Since Zemschen was one of the 13 Choden villages of Pfraumberg and since Albrecht in "Die Besiedlung Westböhmens" indicates there settlement of western Bohemia was already underway in the twelfth century, it can be assumed that our village was established even before then. The fate of the Pfraumberg Chodens were described by the historians Loserth and Pangerl in a publication of the "Verteins für Geschichte der Deutschen in Böhmen." But there are traces of a much earlier colonizations and some indications pointing to the fact that the same places where the later villages of Zemschen and Pössigkau were located were already inhabited in pre-Christian times.
In a forest meadow at the foot of the Niklasberg there is a gigantic stone block [monolith] with carved images and cavities. It is evidently an altar stone marking the site as a place of cult-rituals for the earlier inhabitants of this valley. In later times the stone became known as the "devil stone" and the site was avoided. There is also evidence of an earlier settlement on the western edge of Zerfischen where farmsteads numbers 12 and 13 (Gotscher and Wogler) were later built. The lands of the mountain fief extended to the south, just beyond a little brook which was a strong enough stream to be used as a fountain [water supply]. "Ell" marks the site across the brook where the village pigs wallowed and which was first drained in 1927. Exactly opposite the two "Höfenon the hilltop known as "Hurber", surrounded by trees a sanctuary and later a Christian chapel was located. But most important is that all roads from the village went in the direction of the two "Höfed Around 1900 while farmer Gotscher built a new stable the remainders of a house were found. The items found were thrown into a nearby brook and also a stone cube that had been used as a seat [chair, throne] that was called another "devil stone" because it had inscriptions similar to the other.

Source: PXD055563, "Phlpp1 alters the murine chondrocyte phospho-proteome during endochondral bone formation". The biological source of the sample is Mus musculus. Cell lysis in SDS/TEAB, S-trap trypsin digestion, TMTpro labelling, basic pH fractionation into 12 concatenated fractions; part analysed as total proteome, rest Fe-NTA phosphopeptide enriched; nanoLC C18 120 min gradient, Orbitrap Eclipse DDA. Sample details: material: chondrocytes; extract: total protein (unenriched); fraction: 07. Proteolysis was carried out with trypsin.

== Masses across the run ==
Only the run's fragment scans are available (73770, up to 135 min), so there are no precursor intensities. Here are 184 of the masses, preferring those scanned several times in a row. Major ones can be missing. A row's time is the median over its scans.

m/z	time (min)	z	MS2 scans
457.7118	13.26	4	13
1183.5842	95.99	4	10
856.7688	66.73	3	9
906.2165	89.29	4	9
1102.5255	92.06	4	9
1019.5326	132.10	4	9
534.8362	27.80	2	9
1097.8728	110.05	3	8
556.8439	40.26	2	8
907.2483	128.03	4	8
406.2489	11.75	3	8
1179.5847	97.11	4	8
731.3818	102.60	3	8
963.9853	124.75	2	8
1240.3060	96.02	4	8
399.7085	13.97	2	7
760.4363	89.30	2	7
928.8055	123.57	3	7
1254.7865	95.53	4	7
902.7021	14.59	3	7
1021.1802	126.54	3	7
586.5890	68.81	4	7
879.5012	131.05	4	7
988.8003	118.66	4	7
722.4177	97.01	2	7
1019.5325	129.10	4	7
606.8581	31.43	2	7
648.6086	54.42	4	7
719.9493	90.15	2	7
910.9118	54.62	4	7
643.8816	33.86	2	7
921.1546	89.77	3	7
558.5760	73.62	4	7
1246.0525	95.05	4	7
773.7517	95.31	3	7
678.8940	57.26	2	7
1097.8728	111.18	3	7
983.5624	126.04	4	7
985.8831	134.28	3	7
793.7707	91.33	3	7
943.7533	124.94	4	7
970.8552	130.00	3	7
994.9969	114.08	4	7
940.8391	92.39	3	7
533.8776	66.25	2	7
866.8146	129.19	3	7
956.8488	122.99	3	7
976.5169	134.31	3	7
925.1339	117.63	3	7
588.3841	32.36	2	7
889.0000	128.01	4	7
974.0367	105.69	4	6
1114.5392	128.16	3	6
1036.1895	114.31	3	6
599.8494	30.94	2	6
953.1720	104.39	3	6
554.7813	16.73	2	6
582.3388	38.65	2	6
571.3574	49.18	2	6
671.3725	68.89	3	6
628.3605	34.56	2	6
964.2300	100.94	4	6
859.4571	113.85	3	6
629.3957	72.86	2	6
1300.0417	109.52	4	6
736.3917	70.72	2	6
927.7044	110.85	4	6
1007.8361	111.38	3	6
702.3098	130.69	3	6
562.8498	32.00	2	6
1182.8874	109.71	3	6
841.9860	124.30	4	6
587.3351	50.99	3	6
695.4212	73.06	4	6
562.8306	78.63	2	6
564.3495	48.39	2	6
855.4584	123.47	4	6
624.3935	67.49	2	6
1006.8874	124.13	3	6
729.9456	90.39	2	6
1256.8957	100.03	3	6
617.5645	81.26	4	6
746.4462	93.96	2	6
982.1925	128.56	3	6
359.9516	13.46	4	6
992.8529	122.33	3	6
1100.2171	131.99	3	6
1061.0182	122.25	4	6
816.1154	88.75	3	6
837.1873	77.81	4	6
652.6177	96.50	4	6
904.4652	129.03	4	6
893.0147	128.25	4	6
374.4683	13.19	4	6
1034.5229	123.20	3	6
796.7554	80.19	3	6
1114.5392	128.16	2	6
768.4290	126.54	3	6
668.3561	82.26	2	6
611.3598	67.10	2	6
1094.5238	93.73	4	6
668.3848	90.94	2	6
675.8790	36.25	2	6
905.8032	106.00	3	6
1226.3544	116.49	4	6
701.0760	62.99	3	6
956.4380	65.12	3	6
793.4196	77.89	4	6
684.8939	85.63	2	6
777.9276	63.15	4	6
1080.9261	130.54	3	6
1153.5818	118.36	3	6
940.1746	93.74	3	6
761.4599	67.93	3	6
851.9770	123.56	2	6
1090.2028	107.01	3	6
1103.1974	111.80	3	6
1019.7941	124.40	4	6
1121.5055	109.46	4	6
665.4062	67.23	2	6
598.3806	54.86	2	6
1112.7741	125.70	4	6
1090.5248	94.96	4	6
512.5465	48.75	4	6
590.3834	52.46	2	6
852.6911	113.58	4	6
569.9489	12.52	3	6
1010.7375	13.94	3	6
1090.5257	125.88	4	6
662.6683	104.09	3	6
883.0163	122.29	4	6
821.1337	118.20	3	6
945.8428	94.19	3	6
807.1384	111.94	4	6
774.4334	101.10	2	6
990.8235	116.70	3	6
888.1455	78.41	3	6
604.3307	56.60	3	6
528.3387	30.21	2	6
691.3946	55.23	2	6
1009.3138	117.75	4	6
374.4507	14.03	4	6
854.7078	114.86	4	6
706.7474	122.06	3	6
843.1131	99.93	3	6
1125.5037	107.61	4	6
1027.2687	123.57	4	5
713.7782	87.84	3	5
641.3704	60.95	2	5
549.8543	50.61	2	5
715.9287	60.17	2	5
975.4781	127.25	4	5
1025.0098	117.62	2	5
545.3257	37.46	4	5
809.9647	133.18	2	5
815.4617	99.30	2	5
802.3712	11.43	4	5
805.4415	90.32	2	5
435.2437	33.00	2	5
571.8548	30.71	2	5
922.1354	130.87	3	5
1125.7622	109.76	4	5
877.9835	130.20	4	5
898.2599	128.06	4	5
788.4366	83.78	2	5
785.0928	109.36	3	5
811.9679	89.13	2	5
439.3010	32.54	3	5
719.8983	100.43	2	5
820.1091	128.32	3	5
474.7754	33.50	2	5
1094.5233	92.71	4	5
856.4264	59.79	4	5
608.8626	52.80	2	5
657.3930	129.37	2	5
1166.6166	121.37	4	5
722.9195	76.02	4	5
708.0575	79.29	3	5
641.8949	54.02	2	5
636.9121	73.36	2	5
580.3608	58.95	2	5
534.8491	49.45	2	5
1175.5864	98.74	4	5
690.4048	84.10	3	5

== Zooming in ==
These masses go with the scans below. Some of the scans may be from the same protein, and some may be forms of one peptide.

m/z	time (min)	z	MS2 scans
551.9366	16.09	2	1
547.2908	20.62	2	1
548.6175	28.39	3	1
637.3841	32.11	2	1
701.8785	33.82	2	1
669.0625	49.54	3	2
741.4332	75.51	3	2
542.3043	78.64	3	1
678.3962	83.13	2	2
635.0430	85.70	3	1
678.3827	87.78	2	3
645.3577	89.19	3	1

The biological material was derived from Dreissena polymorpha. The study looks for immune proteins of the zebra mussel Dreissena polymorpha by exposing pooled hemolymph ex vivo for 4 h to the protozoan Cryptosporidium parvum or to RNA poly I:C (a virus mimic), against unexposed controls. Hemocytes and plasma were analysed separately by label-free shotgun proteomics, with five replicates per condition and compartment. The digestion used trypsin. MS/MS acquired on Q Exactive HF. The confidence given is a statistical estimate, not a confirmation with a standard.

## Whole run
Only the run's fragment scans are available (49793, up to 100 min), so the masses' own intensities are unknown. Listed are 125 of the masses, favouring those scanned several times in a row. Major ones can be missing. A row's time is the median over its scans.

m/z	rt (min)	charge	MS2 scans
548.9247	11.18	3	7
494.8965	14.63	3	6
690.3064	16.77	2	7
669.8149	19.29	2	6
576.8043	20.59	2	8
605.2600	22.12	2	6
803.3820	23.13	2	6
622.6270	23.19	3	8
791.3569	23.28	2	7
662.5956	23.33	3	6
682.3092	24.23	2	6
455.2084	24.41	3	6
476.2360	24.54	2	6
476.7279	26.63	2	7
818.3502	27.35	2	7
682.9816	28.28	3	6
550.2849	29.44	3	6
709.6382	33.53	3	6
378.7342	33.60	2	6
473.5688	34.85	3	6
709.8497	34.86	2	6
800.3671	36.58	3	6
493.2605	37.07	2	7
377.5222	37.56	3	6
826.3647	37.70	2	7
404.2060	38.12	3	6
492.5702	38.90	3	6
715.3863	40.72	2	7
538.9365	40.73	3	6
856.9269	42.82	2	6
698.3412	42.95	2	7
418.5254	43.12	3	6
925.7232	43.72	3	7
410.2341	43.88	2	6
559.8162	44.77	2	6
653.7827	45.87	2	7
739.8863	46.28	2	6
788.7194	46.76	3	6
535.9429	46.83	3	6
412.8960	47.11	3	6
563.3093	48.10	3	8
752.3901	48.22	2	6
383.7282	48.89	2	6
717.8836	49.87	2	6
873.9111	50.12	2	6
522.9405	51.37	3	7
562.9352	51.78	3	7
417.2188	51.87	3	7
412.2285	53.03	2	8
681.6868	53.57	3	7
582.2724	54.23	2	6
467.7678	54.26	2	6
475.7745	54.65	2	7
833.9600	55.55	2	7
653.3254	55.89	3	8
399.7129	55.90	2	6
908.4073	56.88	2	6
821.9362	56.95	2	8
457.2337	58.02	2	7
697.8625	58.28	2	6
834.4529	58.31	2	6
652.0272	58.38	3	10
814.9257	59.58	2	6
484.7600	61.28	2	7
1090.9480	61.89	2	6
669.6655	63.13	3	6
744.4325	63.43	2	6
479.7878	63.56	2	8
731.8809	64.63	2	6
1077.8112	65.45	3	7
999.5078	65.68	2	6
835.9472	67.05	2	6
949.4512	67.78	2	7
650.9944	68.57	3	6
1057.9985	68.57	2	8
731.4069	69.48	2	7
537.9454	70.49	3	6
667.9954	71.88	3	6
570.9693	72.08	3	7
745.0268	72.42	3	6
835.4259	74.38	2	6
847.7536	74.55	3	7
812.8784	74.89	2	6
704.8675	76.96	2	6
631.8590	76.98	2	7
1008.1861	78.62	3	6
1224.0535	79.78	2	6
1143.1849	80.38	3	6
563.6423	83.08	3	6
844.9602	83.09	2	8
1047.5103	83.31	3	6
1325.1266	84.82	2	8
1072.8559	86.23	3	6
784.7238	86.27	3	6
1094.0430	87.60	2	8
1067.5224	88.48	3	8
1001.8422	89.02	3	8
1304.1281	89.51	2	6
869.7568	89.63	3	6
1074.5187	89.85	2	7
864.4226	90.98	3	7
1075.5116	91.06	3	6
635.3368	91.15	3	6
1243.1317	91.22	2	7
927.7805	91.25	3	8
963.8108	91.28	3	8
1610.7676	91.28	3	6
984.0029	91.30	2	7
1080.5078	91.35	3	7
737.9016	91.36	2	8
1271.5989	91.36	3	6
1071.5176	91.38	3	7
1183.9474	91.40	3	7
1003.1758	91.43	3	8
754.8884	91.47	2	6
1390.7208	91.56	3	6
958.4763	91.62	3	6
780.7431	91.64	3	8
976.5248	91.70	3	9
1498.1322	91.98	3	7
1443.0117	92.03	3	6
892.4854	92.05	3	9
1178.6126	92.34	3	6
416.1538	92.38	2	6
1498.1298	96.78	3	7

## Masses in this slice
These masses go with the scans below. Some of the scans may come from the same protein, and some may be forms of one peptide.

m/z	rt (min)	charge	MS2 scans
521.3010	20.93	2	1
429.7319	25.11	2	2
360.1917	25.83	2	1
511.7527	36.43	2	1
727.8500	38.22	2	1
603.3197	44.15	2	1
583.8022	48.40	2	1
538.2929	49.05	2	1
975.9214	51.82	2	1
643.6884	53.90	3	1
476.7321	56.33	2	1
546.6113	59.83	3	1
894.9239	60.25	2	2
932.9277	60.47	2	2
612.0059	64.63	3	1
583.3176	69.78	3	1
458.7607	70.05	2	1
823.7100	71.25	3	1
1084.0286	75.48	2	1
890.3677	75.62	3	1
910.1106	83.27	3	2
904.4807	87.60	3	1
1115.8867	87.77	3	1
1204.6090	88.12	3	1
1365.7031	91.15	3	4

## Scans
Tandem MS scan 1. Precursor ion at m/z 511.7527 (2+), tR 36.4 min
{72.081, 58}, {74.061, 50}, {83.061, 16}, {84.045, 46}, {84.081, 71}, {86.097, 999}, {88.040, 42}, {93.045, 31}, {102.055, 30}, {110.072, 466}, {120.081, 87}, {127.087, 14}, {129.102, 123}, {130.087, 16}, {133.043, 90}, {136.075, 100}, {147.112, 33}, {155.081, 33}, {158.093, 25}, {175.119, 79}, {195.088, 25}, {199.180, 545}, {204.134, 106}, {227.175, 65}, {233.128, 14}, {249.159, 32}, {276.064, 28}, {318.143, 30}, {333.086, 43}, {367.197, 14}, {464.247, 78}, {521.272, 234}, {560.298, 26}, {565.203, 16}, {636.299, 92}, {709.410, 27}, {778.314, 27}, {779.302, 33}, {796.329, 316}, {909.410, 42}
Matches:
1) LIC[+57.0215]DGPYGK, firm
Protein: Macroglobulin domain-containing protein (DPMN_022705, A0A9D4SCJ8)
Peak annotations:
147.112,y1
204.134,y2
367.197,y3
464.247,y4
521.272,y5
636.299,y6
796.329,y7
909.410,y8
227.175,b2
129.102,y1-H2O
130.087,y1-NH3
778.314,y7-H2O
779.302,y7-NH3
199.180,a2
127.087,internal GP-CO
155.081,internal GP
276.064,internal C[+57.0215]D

When the Choden settled the area they made a pond somewhat to the east and built their houses on both sides of it based with the layout planned to house from eight to ten farmers. It is also evident that they continued to use the already established roads and paths even if they actually represented a detour in a given direction. Around 1600 there were 20 farms in the village and four "Tripfhäuseln."
Formerly there was a small manorial estate -- about 80 Hectares with nine fishponds -- on the southern fringe of Zemschen. It was probably destroyed during the Hussite War (1419-1436) if not sooner. All the fields and meadows in the area were named "Schlösselgrund" by the people. That land was purchased by the farmers who worked it -- originally only ten. Thus it appears that at the time that the land was purchased there were only ten farmsteads in Zemschen. Over time these fields were distributed to the land- hungry small farmers and cottagers. The fields and meadows of the "Schlösselgrund" eventually were sub-divided into irregular patches of land that bore little resemblance to the original plat. If the farmers who acquired land in this area were Choden they had many privileges. In 1596, when the Choden villages were sold by the emperor, making the farmers subject to the Hostau Herrschaft , their property was still listed as "Freistuck" [free-holdings] in the land register, meaning that they owned their fields and could dispose of them if they wished.